Australia to ban Nazi symbols in crackdown on ‘evil’

Nazi symbols to be banned across Australia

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Attorney-General Mark Dreyfus says a rise in far-right groups displaying Nazi symbols is a cause for concern, as the government moves to implement a nationwide ban.

New laws will mean people displaying Nazi insignia face up to a year in jail, while selling Nazi memorabilia will also be made an offence and will be banned in retail and online stores.

However, the Nazi salute will not be banned, because it would fall under the jurisdiction of states and territories.

Mr Dreyfus said it was concerning there were small numbers of people still showing the symbols.

“There’s been a rise in this far-right violent activity … we’ll send a message [that] this spreading of hatred and violence and anti-Semitism has no place in Australia,” he told ABC TV on Thursday.

“It’s concerning it’s crept a little bit into the life of our country.”

Mr Dreyfus said state and territory police would be better equipped for dealing with the Nazi salute.

The new law will be introduced to federal parliament next week.

The legislation outlaws only the two Nazi Hakenkreuz and Schutzstaffel symbols.

Displaying symbols for religious, educational or artistic purposes will be among a range of exclusions from the ban.

It will not affect the use of the swastika for people observing Hinduism, Buddhism and Jainism.

Mr Dreyfus said while the number of neo-Nazis was small, there was an increase in activity.

“This is a very small number of people, I’m hoping it’s getting small and it will eventually disappear,” he said.

“The director-general of security, the boss of ASIO, has talked about this over the last three years in each of his annual state-of-the-nation security reports, and it’s concerning and we’re acting.”

Labor MP Josh Burns, who is Jewish, said recent demonstrations of the Nazi salute outside Victorian parliament showed the need to act on the laws.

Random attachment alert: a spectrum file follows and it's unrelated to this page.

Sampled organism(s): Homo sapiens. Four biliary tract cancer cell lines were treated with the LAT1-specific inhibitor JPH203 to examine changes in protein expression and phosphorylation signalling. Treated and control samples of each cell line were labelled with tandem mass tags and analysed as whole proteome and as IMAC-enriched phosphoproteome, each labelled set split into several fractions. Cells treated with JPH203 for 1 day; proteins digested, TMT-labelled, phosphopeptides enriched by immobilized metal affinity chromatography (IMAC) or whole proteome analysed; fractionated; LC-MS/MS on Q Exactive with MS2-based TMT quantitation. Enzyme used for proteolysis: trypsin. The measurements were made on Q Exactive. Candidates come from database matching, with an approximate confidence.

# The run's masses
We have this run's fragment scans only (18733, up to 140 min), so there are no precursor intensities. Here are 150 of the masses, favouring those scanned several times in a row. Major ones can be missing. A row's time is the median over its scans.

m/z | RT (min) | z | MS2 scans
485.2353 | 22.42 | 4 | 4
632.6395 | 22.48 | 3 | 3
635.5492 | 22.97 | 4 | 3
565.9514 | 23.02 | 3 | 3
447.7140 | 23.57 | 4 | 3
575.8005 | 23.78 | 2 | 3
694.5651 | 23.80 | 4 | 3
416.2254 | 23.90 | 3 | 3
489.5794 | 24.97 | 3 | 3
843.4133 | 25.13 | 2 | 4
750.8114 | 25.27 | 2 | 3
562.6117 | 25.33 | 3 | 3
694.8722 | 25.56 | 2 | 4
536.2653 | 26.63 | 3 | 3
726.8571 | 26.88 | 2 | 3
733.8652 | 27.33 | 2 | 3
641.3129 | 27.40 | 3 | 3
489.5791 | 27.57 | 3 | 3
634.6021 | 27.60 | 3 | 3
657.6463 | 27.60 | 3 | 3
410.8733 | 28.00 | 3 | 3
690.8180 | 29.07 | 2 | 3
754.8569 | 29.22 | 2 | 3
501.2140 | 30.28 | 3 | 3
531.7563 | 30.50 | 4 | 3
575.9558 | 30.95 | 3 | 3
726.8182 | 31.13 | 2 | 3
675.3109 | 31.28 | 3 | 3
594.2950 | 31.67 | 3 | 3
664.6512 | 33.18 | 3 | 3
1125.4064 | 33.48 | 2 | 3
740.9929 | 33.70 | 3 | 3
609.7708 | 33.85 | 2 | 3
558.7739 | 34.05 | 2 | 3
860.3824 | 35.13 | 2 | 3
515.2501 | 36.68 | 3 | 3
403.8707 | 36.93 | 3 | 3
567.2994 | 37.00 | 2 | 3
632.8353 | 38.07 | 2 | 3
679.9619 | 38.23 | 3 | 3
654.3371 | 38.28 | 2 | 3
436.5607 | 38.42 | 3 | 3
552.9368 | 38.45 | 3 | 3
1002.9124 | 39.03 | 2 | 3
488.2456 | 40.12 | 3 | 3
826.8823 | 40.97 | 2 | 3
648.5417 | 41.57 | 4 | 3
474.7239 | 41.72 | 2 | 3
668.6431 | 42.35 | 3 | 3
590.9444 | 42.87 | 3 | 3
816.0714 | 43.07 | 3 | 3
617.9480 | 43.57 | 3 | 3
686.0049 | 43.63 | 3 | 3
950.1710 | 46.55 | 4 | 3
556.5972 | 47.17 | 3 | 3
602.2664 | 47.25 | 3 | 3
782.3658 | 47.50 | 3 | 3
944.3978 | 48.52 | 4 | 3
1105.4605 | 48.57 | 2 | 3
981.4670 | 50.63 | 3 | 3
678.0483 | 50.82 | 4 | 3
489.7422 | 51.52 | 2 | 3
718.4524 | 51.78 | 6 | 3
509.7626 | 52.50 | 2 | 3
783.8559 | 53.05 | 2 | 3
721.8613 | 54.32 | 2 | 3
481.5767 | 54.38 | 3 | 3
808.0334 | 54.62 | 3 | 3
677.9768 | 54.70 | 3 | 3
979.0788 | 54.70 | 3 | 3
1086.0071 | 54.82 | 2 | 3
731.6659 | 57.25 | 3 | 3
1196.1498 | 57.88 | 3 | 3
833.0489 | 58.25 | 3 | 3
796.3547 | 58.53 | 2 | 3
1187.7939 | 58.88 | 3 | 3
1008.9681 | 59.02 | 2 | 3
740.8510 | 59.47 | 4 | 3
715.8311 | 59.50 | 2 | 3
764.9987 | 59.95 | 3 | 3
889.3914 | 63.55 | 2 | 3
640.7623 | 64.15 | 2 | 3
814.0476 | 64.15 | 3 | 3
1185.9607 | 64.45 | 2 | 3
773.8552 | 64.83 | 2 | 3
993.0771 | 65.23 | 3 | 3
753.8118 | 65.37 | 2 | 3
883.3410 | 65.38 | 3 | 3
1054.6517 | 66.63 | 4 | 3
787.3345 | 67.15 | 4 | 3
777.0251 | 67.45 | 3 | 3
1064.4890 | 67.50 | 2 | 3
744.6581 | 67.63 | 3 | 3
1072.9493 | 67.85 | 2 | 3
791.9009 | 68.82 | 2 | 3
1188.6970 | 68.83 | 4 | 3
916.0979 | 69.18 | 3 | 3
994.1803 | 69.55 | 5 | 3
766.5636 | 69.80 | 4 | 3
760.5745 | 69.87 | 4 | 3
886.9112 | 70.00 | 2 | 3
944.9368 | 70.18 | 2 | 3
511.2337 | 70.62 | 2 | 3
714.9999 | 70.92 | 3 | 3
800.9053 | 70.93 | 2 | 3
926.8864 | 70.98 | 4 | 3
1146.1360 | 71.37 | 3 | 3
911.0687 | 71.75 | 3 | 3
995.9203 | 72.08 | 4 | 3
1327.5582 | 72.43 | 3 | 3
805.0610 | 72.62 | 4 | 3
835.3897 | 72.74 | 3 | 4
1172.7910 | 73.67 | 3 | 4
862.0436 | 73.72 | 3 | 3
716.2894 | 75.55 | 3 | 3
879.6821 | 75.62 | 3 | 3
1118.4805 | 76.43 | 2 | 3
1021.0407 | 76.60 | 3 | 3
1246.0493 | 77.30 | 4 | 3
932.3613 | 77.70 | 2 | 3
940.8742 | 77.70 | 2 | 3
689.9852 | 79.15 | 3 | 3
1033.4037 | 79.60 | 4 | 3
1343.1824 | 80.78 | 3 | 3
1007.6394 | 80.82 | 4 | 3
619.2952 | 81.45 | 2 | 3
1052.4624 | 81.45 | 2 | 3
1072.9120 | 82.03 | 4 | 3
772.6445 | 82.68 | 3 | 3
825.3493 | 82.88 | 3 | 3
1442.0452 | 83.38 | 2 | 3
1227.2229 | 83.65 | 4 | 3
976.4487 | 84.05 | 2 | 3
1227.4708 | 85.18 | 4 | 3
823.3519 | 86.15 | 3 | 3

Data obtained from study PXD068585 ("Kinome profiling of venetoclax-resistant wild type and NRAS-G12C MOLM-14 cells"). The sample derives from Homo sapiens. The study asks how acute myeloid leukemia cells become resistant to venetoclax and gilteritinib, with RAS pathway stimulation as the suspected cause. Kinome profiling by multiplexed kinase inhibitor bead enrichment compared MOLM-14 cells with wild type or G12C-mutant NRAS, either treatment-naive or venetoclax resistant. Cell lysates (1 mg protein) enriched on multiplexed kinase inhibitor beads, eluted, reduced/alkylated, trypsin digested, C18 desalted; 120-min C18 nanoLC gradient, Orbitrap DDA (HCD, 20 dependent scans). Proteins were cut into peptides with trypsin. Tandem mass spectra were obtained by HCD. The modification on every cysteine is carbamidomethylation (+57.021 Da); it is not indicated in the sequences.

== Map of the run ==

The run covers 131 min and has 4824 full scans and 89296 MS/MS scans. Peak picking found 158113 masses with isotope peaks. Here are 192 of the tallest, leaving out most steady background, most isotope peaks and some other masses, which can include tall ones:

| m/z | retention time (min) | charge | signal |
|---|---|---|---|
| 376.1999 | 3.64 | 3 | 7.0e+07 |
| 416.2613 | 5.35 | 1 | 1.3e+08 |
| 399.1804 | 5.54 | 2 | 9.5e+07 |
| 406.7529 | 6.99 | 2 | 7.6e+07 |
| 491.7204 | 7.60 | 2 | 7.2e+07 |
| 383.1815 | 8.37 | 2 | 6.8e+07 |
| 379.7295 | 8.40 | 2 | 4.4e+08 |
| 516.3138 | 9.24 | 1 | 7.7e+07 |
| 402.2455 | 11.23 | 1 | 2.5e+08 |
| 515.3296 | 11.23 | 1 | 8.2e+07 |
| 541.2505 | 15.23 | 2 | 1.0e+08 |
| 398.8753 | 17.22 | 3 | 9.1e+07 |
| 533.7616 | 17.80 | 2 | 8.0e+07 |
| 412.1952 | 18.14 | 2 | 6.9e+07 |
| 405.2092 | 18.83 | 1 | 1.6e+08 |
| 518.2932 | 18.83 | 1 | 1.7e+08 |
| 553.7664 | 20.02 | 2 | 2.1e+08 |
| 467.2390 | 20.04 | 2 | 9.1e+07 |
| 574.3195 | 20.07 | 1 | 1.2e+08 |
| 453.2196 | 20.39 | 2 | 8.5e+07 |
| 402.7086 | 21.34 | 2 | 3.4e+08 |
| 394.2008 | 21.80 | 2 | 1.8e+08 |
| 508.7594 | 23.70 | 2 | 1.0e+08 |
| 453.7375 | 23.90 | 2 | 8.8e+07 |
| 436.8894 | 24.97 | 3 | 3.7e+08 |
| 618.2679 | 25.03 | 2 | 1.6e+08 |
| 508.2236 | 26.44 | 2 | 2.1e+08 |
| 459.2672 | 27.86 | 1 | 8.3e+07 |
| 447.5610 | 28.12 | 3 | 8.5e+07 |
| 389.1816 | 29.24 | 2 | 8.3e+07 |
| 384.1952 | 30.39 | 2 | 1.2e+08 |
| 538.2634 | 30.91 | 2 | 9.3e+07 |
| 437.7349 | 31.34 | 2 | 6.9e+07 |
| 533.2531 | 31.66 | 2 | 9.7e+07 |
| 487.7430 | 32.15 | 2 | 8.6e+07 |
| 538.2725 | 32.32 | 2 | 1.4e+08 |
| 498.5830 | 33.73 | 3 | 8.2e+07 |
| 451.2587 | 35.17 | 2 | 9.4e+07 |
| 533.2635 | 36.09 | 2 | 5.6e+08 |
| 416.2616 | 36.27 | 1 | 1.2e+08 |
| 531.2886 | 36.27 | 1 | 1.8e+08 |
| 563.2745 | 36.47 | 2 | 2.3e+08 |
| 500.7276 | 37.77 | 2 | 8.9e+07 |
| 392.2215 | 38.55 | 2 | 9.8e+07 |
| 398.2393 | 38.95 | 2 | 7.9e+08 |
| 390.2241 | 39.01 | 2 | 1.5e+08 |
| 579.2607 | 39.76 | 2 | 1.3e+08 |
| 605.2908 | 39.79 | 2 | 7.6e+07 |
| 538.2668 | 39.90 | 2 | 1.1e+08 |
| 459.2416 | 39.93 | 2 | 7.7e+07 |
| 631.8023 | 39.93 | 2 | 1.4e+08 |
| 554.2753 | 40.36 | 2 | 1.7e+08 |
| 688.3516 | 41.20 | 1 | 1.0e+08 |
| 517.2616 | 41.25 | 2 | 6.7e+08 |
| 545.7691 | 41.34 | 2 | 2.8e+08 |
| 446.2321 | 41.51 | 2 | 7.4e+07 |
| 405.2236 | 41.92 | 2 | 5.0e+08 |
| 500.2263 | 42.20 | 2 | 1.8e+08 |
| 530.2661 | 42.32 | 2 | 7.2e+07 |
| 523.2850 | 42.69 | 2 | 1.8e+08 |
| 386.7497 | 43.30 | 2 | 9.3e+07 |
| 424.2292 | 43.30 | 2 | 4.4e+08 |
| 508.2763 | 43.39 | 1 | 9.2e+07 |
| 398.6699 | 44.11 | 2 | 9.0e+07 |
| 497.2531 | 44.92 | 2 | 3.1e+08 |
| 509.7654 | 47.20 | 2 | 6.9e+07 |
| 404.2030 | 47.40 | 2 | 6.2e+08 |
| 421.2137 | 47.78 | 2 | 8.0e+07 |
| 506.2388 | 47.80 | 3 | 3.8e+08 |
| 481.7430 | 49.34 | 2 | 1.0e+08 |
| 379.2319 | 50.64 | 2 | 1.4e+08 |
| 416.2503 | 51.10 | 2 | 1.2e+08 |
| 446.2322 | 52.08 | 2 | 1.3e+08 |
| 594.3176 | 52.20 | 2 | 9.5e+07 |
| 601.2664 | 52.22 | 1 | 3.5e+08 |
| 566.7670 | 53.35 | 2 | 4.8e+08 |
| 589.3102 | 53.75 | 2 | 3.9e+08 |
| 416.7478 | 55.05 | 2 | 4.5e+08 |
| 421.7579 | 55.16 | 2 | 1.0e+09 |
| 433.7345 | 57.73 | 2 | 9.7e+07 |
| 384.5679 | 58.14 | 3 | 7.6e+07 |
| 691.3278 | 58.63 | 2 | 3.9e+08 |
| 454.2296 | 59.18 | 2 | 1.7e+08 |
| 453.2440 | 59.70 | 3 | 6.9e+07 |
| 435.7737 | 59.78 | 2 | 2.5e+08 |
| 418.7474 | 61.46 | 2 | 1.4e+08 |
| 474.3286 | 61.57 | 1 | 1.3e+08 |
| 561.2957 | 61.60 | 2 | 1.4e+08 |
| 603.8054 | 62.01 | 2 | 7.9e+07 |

“To see the displays in our city and outside our parliament of these neo-Nazi thugs, parading with a sort of renewed brazen confidence, was really confronting,” he told Sky News.

“What has happened since is the governments around the country have really been galvanised into finding the laws and ensuring that this sort of brazen display of neo-Nazism can’t happen in Australia.”

Anti-Defamation Commission chair Dvir Abramovich said the federal laws would make significant steps.

“This ban will be a resounding triumph for justice and a thunderous blow to the solar plexus of a resurgent neo-Nazi movement that will now realise that the law is no longer on its side,” Dr Abramovich said.

“Although our work is not done, this is one more step forward in protecting the wells and foundations of democracy, our cherished way of life and our country.”

Executive Council of Australian Jewry chief executive Peter Wertheim said while the body welcomed the move, it had expressed concern to Mr Dreyfus that neo-Nazi groups will get around the legislation by using other symbols, including the death’s head and sun wheel.

“We have urged the government to review the legislation periodically so that if our concerns are borne out, the prohibitions may in due course be extended to the display of other Nazi symbols,” he said.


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